I just finished Steve Weintraub’s interview with Robert Pattinson for Collider.com, and am impressed by its depth, and expansive wealth of information and knowledge. It is perhaps one of the best Robert Pattinson interview I’ve ever read, and ought to be required reading for future Robert Pattinson interviewers everywhere. This beauty was penned as an interview with Robert Pattinson for the release of his beautiful new movie the Lost City of Z, but quickly morphed into a delightful dialogue, ranging from Robert’s desire to work with James Gray, memorable moments on set, his excitement over the upcoming release of Good Time (a new film by the Safdie brothers starring Robert Pattinson), the timeline for the start of production on Claire Denis’ High Life, watching the Handmaiden in NYC, superhero movies, a possible new project with Antonio Campos, the Lost City of Z, and much, much more!
In his introductory paragraph, Mr. Weintraub referred to the interview as a conversation, and that is exactly what this interview felt like. Simplistically describing it as an “interview” doesn’t feel correct, because it was much more than that. It was greater. It was an in-depth conversation between two knowledgeable individuals, on a wide variety of subjects. Not only was the interviewer knowledgeable about the subject matter, but he was also genuinely interested in everything being discussed, and was informative, articulate, and genuine in a way that only a fan and or an absolute professional would have been able to display. We lucked out by having both in Mr. Weintraub. He was there in the moment, and it was beautiful to read.
In my opinion, Mr. Weintraub’s casual dismissal of the Twilight Saga went a long way towards putting Robert at ease, LOL. Hate me if you will, but it really was one of my favourite lines from this incredible piece. Starting out like that served the purpose of letting Rob know that this interview wouldn’t be deviating into the usual gossipy fluff piece. Mr. Weintraub wasn’t there to get the latest scoop on his personal life or his preferences for boxers or briefs. He was so good at putting Robert at ease that he didn’t even have to lead him that much…Rob volunteered the information because he was having a discussion of quality.
Another thing I enjoyed about the article was Rob’s enthusiasm for his upcoming projects. He was bubbling over with excitement when Good Time and the Safdie brothers were mentioned. His eagerness to discuss Claire Denis’s upcoming feature film, High Life had me looking forward to it that much more! I also liked how knowledgeable he was about the intricacies of the movie making process, and the differences between 35mm and video. Robert’s genuine humbleness is always a joy to rediscover. His disbelief that Claire Denis wanted him in her film, even after she went on record with saying that she couldn’t have made it without him, was very sweet and so like Robert Pattinson. Absolutely loved reading the news about a potential new project with director Antonio Campos; where Rob described his character as absolutely degenerate! I think we can all get behind seeing Rob in another entirely new light.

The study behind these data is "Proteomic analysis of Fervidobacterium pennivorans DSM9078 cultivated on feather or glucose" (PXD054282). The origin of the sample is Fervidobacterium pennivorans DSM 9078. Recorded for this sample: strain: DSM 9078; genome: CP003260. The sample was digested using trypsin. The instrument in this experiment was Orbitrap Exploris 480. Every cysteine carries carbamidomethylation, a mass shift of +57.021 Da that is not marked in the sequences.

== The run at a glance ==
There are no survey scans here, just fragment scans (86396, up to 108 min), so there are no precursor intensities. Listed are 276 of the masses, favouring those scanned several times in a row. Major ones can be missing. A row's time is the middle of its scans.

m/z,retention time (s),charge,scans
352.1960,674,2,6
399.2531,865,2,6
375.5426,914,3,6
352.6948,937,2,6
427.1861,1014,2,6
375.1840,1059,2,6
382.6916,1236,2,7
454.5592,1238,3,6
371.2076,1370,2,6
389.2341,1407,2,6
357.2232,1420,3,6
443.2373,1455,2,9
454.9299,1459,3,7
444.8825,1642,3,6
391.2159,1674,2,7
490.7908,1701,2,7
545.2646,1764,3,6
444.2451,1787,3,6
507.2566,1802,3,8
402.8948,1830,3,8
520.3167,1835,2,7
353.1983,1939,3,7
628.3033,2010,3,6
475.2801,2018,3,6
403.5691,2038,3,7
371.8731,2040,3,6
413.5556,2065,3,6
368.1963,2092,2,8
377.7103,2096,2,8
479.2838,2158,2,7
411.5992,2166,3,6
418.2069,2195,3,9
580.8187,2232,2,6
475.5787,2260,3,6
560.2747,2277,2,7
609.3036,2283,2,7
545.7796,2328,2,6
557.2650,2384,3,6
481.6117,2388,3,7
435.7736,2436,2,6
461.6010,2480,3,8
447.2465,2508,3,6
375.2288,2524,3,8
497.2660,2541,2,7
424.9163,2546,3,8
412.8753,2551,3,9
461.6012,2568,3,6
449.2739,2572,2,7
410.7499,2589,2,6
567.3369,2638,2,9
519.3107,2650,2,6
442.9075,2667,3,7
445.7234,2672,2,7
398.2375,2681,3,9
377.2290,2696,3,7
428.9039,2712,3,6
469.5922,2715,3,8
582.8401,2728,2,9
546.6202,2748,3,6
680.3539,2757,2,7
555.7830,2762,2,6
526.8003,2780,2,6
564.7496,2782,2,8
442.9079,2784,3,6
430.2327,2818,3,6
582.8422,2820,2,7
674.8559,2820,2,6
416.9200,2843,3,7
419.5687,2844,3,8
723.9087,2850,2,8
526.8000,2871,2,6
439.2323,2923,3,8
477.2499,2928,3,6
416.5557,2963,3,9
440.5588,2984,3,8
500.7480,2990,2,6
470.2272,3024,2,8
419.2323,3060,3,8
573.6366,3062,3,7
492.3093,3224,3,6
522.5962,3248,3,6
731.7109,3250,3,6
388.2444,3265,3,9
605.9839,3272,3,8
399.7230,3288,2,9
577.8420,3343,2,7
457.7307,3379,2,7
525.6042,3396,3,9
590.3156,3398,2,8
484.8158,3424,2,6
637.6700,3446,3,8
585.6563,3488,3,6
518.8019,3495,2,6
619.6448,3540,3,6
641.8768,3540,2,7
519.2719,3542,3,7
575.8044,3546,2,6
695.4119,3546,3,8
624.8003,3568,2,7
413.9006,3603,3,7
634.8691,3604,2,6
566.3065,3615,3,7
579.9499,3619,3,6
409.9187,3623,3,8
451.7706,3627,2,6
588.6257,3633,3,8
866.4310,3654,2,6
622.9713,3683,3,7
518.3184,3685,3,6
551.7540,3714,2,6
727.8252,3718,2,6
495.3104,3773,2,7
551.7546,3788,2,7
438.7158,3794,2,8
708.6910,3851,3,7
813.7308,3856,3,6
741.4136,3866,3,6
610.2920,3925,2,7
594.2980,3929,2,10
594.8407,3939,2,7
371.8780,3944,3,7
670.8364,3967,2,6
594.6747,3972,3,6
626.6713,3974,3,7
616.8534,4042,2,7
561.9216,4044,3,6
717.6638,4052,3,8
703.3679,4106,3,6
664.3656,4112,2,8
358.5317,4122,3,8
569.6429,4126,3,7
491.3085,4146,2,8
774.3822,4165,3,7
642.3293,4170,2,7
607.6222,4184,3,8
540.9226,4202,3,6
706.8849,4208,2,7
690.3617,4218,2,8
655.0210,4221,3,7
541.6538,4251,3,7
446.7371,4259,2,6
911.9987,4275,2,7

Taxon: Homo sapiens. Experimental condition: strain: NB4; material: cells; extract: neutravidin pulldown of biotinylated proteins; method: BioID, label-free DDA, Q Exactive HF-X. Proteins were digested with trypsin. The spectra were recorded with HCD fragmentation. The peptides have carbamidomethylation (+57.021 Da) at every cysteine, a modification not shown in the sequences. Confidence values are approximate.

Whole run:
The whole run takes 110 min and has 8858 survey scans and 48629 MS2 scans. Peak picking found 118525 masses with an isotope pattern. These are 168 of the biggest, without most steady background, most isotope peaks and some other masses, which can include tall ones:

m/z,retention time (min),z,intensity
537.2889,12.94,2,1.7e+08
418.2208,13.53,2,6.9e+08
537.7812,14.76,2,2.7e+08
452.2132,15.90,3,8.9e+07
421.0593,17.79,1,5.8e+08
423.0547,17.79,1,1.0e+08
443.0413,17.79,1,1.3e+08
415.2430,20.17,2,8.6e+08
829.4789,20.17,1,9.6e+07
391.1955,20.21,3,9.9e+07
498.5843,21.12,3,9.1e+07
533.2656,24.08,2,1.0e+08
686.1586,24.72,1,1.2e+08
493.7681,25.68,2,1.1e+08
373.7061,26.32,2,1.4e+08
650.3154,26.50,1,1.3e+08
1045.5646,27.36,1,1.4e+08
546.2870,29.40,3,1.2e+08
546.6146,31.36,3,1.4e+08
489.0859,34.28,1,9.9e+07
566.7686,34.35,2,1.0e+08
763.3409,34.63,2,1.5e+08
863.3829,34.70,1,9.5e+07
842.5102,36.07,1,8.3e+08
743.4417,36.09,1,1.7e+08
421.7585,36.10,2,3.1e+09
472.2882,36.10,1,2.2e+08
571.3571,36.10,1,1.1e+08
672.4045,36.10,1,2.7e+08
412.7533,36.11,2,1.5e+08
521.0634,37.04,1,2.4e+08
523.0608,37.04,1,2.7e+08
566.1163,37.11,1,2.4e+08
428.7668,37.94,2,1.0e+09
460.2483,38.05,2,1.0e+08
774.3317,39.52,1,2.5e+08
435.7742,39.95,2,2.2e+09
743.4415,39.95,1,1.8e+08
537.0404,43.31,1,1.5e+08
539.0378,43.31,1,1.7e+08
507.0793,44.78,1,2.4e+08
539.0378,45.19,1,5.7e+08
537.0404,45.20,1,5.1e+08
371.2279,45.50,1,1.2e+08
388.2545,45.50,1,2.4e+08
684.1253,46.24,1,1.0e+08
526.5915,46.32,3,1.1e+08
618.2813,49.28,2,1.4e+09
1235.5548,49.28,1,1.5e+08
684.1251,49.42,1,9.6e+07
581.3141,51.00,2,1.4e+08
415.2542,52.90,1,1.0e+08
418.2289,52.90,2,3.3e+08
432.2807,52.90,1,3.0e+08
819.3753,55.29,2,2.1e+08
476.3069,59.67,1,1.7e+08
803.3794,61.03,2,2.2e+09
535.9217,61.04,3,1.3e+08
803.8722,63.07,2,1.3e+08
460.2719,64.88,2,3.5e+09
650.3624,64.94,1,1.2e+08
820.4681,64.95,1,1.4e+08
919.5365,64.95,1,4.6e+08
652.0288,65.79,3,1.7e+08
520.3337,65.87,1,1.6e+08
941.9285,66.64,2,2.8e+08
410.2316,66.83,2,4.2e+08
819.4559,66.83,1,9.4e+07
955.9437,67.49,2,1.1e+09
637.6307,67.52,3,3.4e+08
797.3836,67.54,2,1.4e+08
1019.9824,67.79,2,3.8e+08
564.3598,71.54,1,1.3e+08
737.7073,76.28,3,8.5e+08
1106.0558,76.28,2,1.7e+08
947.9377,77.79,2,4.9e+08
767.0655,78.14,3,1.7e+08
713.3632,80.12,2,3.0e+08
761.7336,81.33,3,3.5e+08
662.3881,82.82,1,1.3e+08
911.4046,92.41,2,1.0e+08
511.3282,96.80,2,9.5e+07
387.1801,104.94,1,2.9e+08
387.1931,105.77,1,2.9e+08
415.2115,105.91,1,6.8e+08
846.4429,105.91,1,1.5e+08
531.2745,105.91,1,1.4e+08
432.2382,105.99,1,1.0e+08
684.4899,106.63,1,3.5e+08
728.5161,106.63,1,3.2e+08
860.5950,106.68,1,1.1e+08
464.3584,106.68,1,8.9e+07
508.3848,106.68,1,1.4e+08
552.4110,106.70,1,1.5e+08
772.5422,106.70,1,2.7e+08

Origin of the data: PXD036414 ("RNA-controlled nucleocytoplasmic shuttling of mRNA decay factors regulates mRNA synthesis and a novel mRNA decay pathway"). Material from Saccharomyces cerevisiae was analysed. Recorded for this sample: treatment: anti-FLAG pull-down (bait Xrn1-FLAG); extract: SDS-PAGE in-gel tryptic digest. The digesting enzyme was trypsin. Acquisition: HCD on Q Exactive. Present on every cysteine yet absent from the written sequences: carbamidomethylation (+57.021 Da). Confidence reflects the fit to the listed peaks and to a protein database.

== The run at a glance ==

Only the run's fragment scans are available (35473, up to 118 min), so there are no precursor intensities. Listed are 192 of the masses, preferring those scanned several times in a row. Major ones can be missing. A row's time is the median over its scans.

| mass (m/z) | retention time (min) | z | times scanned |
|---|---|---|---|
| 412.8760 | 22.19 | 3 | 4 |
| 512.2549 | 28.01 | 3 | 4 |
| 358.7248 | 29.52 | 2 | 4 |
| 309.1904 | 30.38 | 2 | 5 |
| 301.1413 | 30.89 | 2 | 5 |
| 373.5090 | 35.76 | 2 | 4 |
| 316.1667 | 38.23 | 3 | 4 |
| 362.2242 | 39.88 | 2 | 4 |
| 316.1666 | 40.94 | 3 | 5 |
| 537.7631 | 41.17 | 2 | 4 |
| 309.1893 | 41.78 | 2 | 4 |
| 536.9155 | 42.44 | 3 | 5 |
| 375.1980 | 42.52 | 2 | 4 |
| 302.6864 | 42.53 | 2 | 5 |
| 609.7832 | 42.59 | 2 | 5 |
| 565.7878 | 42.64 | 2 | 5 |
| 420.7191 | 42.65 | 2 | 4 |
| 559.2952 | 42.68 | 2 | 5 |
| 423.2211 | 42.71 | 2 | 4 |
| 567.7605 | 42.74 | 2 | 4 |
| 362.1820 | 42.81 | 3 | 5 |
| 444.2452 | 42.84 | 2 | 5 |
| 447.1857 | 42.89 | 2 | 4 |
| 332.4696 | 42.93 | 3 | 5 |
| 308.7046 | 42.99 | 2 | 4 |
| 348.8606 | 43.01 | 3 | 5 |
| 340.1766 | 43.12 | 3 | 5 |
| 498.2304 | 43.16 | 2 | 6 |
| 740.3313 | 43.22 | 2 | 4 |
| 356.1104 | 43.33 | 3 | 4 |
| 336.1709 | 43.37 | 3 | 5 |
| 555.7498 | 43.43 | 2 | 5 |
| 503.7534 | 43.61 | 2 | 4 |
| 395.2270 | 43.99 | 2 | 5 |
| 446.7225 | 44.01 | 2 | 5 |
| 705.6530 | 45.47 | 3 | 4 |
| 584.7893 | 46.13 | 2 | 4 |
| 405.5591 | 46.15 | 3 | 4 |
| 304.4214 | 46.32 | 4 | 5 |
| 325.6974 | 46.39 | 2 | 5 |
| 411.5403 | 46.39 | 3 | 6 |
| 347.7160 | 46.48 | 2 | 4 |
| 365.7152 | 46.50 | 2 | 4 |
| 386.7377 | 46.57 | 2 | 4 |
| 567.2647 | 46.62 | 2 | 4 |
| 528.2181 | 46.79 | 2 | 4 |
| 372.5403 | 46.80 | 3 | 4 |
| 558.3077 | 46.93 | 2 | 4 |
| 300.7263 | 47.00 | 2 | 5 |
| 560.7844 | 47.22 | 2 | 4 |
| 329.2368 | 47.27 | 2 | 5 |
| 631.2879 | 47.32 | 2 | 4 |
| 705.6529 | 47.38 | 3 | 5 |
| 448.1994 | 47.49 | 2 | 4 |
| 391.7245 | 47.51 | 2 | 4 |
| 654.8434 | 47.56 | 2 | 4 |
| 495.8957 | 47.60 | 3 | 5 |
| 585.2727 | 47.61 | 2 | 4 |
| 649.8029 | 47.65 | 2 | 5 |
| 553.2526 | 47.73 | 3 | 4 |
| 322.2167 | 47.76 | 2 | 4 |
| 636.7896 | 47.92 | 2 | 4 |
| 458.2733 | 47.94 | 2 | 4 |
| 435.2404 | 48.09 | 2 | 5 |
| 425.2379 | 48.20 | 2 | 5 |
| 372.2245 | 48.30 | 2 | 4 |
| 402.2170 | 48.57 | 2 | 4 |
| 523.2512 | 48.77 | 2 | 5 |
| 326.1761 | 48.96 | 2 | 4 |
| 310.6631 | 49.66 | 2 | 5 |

The further I got into the article, the more annoyed I became. Not because I was growing to dislike anything about it, but because it was bringing to light how much we’ve been cheated in the past. When an interview is solely focused on a 10-year-old movie franchise, or irrelevant people and things that are no longer a part of his life, it does a disservice to not only us but to him, as well. It causes him to withdraw by mirroring and operating at the level of the questions he is being asked! It keeps his knowledge and personality buried beneath gossipy garbage. I think it prevents us from REALLY getting to know him, and THAT is a great disserve to all of us.
Thank you, Steve, for staying away from irrelevant matters that would have fragmented and interfered with the communication between the two of you. The true nature of dialogue is exploratory. It’s about learning and understanding. It isn’t about consuming a great deal of information for the sole purpose of criticism or even real debate. It’s more like an unfolding creative participation between two people. That’s what made this interview stand out from those that preceded it. Kudos to you Mr. Weintraub, excellently done. As for Rob, we’ve been on this journey with him for a long time and have loved every minute of it. I don’t know what the future may bring, but am certain that he’s going to meet whatever crosses his path with style, class, and grace, and we’ll be there with him every step of the way!
I’ve included a passage from this wonderful interview below, but PLEASE be certain to visit Collider.com to read the interview in its entirety! I promise it’s worth the extra click:
COLLIDER: The other thing though is a lot of people I’ve spoken to talk about getting pigeonholed in a certain type of role and the only way you can sort of break that is to show people that you don’t want to do just this one role again and again and again.
PATTINSON: Yeah, and it’s amazing as well how people if you want to get a different role, the majority of time the producers or directors want to see you play a similar role already, whereas the only thing I really want to do is swing wildly from one end to the other [laughs]. But then I think after it’s just starting to kind settle into the kind of area that I want to be in. I knew it would take a long time, but like this year working with Claire Denis and I’m probably going to work—I don’t know if I can say it yet [laughs].